September was remarkable for the civil society in Azerbaijan. It was a month of the dropping charges and the jailed activists releasing. The autumn beginning also brought several promising deals in economy, as well as in the foreign relations.
Domestic Policy. Drop of politically motivated criminal charges
In September, in the context of the imprisoned civil society activists, there were some noticeable breakthroughs.
The charges in several politically motivated cases were dropped almost simultaneously. Aleksandr Lapshin, a blogger who visited Nagorny Karabakh without the consent of the Azerbaijani government, was released; as well as Mehman Aliev, a head of the independent “Turan” Information Agency, charged for the tax evasion in August; Faig Amirli , an assistant to the head of an oppositional party. The U. S. State Department released a statement welcoming the drop of criminal charges against Mehman Aliev.
At the same time 14 other people who faced criminal charges for the crimes related to the events in Nardaran, were also released. On 26 November, 2015 the law-enforcement authorities conducted a special operation in Nardaran (https://www.amnesty.org/en/documents/eur55/5633/2017/en/), a religious village 25 km away from Baku. During the operation the police met an armed resistance. As a result, four residents were killed and the several others were injured, two police officers died. The detained activists were accused of public unrests organizing and attempts to seize the power through violence. Though the villagers themselves claimed to have participated in a peaceful praying gathering in one of the houses at the time of a special operation. The event were seen as an attempt of the secular authorities to strangle the Islamic opposition in Azerbaijan.
The increased development of the relations with the EU and also the increased international pressure toward the government of Azerbaijan played an important role in the release of the jailed activists.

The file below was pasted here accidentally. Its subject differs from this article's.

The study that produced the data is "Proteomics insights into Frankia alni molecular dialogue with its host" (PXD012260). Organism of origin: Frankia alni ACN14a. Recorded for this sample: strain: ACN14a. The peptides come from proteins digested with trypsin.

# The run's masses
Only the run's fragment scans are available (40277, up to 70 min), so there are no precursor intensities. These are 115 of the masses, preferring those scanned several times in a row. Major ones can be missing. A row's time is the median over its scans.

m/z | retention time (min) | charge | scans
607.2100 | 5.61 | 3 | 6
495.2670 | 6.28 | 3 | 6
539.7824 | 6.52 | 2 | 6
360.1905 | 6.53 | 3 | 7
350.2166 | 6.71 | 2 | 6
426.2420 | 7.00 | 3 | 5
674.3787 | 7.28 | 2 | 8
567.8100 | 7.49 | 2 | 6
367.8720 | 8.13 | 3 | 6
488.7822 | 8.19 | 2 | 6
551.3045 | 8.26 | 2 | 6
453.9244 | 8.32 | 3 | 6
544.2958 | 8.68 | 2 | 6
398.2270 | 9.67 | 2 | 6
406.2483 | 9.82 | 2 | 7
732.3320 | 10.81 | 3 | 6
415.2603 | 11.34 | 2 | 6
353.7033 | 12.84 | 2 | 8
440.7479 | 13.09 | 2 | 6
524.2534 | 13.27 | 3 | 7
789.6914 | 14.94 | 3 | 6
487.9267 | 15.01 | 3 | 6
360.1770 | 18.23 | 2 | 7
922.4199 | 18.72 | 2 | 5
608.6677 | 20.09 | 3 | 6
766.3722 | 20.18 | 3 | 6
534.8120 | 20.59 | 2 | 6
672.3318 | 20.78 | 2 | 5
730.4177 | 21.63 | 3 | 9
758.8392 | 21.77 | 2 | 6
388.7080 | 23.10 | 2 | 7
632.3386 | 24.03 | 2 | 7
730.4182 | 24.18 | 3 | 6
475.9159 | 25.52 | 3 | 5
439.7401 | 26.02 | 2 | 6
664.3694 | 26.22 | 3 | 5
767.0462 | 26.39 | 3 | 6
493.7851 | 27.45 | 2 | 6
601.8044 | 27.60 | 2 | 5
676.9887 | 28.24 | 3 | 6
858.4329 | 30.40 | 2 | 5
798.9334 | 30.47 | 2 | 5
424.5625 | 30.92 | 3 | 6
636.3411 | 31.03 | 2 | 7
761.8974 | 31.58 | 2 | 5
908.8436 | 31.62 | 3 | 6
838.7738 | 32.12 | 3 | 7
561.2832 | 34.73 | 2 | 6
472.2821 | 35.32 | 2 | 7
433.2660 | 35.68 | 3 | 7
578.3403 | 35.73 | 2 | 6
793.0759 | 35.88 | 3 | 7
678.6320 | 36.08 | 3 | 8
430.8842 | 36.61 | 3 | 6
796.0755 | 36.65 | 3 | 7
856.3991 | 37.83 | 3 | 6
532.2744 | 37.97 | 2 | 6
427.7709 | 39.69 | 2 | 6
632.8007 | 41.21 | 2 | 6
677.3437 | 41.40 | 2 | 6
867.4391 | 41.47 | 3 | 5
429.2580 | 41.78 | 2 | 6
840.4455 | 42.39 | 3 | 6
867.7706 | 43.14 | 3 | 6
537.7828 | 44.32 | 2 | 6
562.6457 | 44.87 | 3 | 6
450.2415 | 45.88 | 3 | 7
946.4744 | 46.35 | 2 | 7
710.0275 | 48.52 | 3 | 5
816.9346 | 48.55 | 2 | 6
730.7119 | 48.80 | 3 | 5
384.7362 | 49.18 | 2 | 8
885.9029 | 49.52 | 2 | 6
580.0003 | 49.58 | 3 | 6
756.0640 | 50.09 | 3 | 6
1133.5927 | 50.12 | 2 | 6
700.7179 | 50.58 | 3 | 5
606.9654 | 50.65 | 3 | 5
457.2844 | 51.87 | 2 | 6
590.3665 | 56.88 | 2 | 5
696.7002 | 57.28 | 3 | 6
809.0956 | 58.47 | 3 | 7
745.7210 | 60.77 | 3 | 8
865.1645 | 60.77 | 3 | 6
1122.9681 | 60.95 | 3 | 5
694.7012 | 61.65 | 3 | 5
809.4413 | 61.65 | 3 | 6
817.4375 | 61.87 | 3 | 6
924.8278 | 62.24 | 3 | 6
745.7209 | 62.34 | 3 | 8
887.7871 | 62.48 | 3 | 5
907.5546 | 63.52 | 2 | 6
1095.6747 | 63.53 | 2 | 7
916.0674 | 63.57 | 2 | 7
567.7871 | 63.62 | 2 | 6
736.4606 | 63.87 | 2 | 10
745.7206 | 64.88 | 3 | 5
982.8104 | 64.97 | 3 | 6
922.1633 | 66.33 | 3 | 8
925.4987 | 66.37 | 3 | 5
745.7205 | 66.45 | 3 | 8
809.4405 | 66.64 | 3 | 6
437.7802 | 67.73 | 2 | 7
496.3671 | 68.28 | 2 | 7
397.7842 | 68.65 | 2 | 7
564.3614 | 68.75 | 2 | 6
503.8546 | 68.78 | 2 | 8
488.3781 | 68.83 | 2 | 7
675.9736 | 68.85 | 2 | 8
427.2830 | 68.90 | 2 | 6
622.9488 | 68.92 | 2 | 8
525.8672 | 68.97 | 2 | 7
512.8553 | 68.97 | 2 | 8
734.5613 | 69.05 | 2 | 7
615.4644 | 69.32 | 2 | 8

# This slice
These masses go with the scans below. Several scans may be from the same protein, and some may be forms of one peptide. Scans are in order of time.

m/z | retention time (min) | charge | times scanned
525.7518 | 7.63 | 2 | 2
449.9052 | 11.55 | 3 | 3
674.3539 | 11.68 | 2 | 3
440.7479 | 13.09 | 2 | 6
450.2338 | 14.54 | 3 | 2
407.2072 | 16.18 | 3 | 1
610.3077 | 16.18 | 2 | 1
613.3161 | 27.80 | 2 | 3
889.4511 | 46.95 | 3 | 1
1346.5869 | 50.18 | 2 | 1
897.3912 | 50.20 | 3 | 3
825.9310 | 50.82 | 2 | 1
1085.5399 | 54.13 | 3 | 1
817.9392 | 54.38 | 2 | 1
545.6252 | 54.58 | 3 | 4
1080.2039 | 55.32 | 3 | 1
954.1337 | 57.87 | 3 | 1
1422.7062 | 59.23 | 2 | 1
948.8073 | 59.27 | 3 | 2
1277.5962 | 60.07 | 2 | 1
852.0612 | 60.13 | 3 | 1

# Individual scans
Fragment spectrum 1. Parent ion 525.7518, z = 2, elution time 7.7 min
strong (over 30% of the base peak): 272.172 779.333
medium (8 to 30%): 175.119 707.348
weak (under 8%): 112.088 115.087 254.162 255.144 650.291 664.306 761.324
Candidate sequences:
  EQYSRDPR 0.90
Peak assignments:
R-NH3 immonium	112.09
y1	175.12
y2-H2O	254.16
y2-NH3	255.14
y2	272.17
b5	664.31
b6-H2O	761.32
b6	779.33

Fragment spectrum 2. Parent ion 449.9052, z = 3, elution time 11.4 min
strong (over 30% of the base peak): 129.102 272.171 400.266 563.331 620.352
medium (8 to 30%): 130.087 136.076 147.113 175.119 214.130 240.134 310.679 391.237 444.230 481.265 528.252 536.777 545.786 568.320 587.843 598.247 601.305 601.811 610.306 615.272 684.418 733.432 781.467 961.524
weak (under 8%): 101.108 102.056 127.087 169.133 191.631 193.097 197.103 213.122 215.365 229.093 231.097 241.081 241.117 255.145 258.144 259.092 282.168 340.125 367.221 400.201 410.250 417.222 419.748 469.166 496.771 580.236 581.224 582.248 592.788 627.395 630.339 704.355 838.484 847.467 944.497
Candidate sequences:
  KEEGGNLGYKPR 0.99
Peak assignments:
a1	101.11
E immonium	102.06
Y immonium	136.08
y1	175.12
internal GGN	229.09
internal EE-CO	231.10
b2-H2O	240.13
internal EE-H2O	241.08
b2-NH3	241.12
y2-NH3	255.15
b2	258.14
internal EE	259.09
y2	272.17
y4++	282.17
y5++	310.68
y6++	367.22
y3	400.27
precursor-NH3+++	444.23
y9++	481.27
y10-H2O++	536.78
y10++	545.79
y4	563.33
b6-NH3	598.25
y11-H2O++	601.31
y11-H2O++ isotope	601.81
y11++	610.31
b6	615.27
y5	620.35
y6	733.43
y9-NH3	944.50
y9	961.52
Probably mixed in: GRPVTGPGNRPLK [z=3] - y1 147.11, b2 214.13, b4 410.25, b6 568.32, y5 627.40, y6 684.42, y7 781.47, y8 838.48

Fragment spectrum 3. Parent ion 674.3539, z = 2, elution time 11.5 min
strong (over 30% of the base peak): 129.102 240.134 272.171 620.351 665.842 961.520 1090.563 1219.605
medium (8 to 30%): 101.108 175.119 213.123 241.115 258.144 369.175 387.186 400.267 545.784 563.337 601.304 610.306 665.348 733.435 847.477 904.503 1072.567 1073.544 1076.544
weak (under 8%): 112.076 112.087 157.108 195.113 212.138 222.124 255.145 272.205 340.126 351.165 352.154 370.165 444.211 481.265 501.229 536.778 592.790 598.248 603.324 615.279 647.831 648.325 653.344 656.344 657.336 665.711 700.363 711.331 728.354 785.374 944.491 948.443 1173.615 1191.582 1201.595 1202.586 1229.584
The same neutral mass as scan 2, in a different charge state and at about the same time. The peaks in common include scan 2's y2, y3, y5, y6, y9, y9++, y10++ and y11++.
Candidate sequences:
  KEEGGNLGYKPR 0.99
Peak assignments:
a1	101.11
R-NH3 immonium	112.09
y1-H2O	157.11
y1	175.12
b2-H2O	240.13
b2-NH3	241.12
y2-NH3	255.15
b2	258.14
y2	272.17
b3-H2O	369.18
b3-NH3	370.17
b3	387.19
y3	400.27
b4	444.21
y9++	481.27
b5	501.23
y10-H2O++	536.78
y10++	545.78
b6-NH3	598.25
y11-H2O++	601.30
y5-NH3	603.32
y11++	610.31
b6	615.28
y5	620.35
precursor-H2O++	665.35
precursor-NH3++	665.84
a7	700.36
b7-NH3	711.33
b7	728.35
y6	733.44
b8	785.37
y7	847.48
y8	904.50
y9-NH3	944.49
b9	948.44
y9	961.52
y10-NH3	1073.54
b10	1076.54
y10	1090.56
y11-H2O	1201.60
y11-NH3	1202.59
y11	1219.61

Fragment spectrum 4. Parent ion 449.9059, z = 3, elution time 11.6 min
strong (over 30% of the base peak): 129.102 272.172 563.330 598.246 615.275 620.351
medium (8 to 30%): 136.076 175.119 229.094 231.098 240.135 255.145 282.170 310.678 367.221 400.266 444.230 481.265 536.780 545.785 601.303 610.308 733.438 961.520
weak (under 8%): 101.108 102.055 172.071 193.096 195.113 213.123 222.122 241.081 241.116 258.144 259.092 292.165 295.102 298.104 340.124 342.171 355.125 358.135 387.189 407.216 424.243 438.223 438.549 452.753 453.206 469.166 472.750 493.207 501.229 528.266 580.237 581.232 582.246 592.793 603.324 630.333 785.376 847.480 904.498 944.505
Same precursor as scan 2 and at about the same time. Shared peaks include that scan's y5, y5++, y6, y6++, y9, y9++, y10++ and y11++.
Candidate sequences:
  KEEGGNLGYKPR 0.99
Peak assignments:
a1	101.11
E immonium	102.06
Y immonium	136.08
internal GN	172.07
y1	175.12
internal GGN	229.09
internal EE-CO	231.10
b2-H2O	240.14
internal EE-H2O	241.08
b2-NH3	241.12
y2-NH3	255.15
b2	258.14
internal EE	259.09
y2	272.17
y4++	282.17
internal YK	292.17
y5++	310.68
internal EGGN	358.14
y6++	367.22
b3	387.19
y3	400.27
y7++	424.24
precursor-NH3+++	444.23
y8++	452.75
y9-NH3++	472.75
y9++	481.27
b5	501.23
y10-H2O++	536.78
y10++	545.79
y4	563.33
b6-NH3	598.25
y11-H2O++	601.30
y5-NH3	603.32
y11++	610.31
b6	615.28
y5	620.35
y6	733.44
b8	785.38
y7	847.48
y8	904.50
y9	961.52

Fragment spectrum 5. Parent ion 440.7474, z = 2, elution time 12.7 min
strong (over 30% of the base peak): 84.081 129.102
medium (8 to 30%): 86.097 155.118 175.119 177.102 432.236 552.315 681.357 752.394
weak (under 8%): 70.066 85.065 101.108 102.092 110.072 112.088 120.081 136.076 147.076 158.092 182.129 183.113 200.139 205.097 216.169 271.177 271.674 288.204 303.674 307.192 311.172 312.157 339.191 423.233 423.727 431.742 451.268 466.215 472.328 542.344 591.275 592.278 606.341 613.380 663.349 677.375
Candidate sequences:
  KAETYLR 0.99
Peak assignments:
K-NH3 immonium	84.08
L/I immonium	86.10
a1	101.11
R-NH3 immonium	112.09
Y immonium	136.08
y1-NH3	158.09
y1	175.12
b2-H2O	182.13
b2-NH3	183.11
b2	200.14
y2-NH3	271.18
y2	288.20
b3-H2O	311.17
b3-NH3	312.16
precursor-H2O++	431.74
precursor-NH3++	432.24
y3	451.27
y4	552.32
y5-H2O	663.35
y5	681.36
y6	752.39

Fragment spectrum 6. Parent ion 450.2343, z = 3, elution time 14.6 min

Economy. EBRD invests in small business in Azerbaijan
On 7-8 September, the president of the European Bank for Reconstruction and Development paid a visit to Azerbaijan and met President Aliev. At the same time, the bank disclosed the amount of its investments in different sectors of Azerbaijan’s economy. The EBRD invested in many small non-energy projects in the private sector, contributing to the establishment of the new small and medium-sized enterprises (SMEs) and improving existing entrepreneurs’ skills. Up until today, $294 mln investment was allocated to SMEs by the EBRD through the private banks and directly. The bank also indicates a potential $61 mln investment to the local economy and small business.
The information comes at a time when Azerbaijan is willing to invest in its non-oil sectors and improving the business environment in the country. Following the drop in oil prices, the central government had to reevaluate its policies of the economic reforms and diversify the economy. At the end, it will lead to the improved relations between the government and the international financial institutions.
Foreign Policy. Renewal of the “Contract Of The Century”
The Azerbaijani state-owned national oil and gas company SOCAR and BP (United Kingdom), Chevron (USA), INPEX (Japan), Statoil (Norway), ExxonMobil (USA), TP (Turkey), ITOCHU (Japan) and ONGC Videsh (India) signed a contract extending the development of the Azerbaijan’s Azeri-Chirag-Gunashli (ACG) oil fields up to 2049.
In the new contract, the SOCAR’s share increased up to 25%. The participating interests will be as follows: BP – 30.37%; SOCAR – 25.00%; Chevron – 9.57%; INPEX – 9.31%; Statoil – 7.27%; ExxonMobil – 6.79% and others.
As a part of the new deal, the Azerbaijani government will receive a $3.6 bln bonus which will be transferred to the State Oil Fund.
This is the renewal of a so called “Contract of the Century” signed in September, 1994, by the SOCAR and the British multinational oil and gas company BP. The deal regulated the extraction of the Azerbaijani oil from three platforms and its transportation to the oil market by the ways avoiding the Russian pipelines. In the 1990s, the contract had real geopolitical and economical significance for Azerbaijan and its international partners, connecting the Caspian Basin to the Mediterranean and farther, eliminating the Russian monopoly over the oil and gas transport.
The renewed agreement also comes following the repeated statements of Azerbaijan to provide the alternative energy routes to the EU countries in order to aid it in resolving its energy security issues.
New transport corridor through Azerbaijan
On 8, September the heads of the railway companies of Poland, Ukraine, Georgia, Azerbaijan, and Iran signed a new deal on forming a Coordination Committee for a new North-South railway transport corridor. The corridor aims to connect the Persian Gulf seaports of Iran to Europe, hence creating a path between Europe and India. As it was mentioned by the head of the Azerbaijani railways, the rout de-facto already exists. Although the existing “North-South Transport Corridor” connects the Iranian seaports to the Baltic Sea ports of Russia. It seems Azerbaijan is interested in diversifying of its transport route and delivering goods to the European markets without passing over the Russian territories.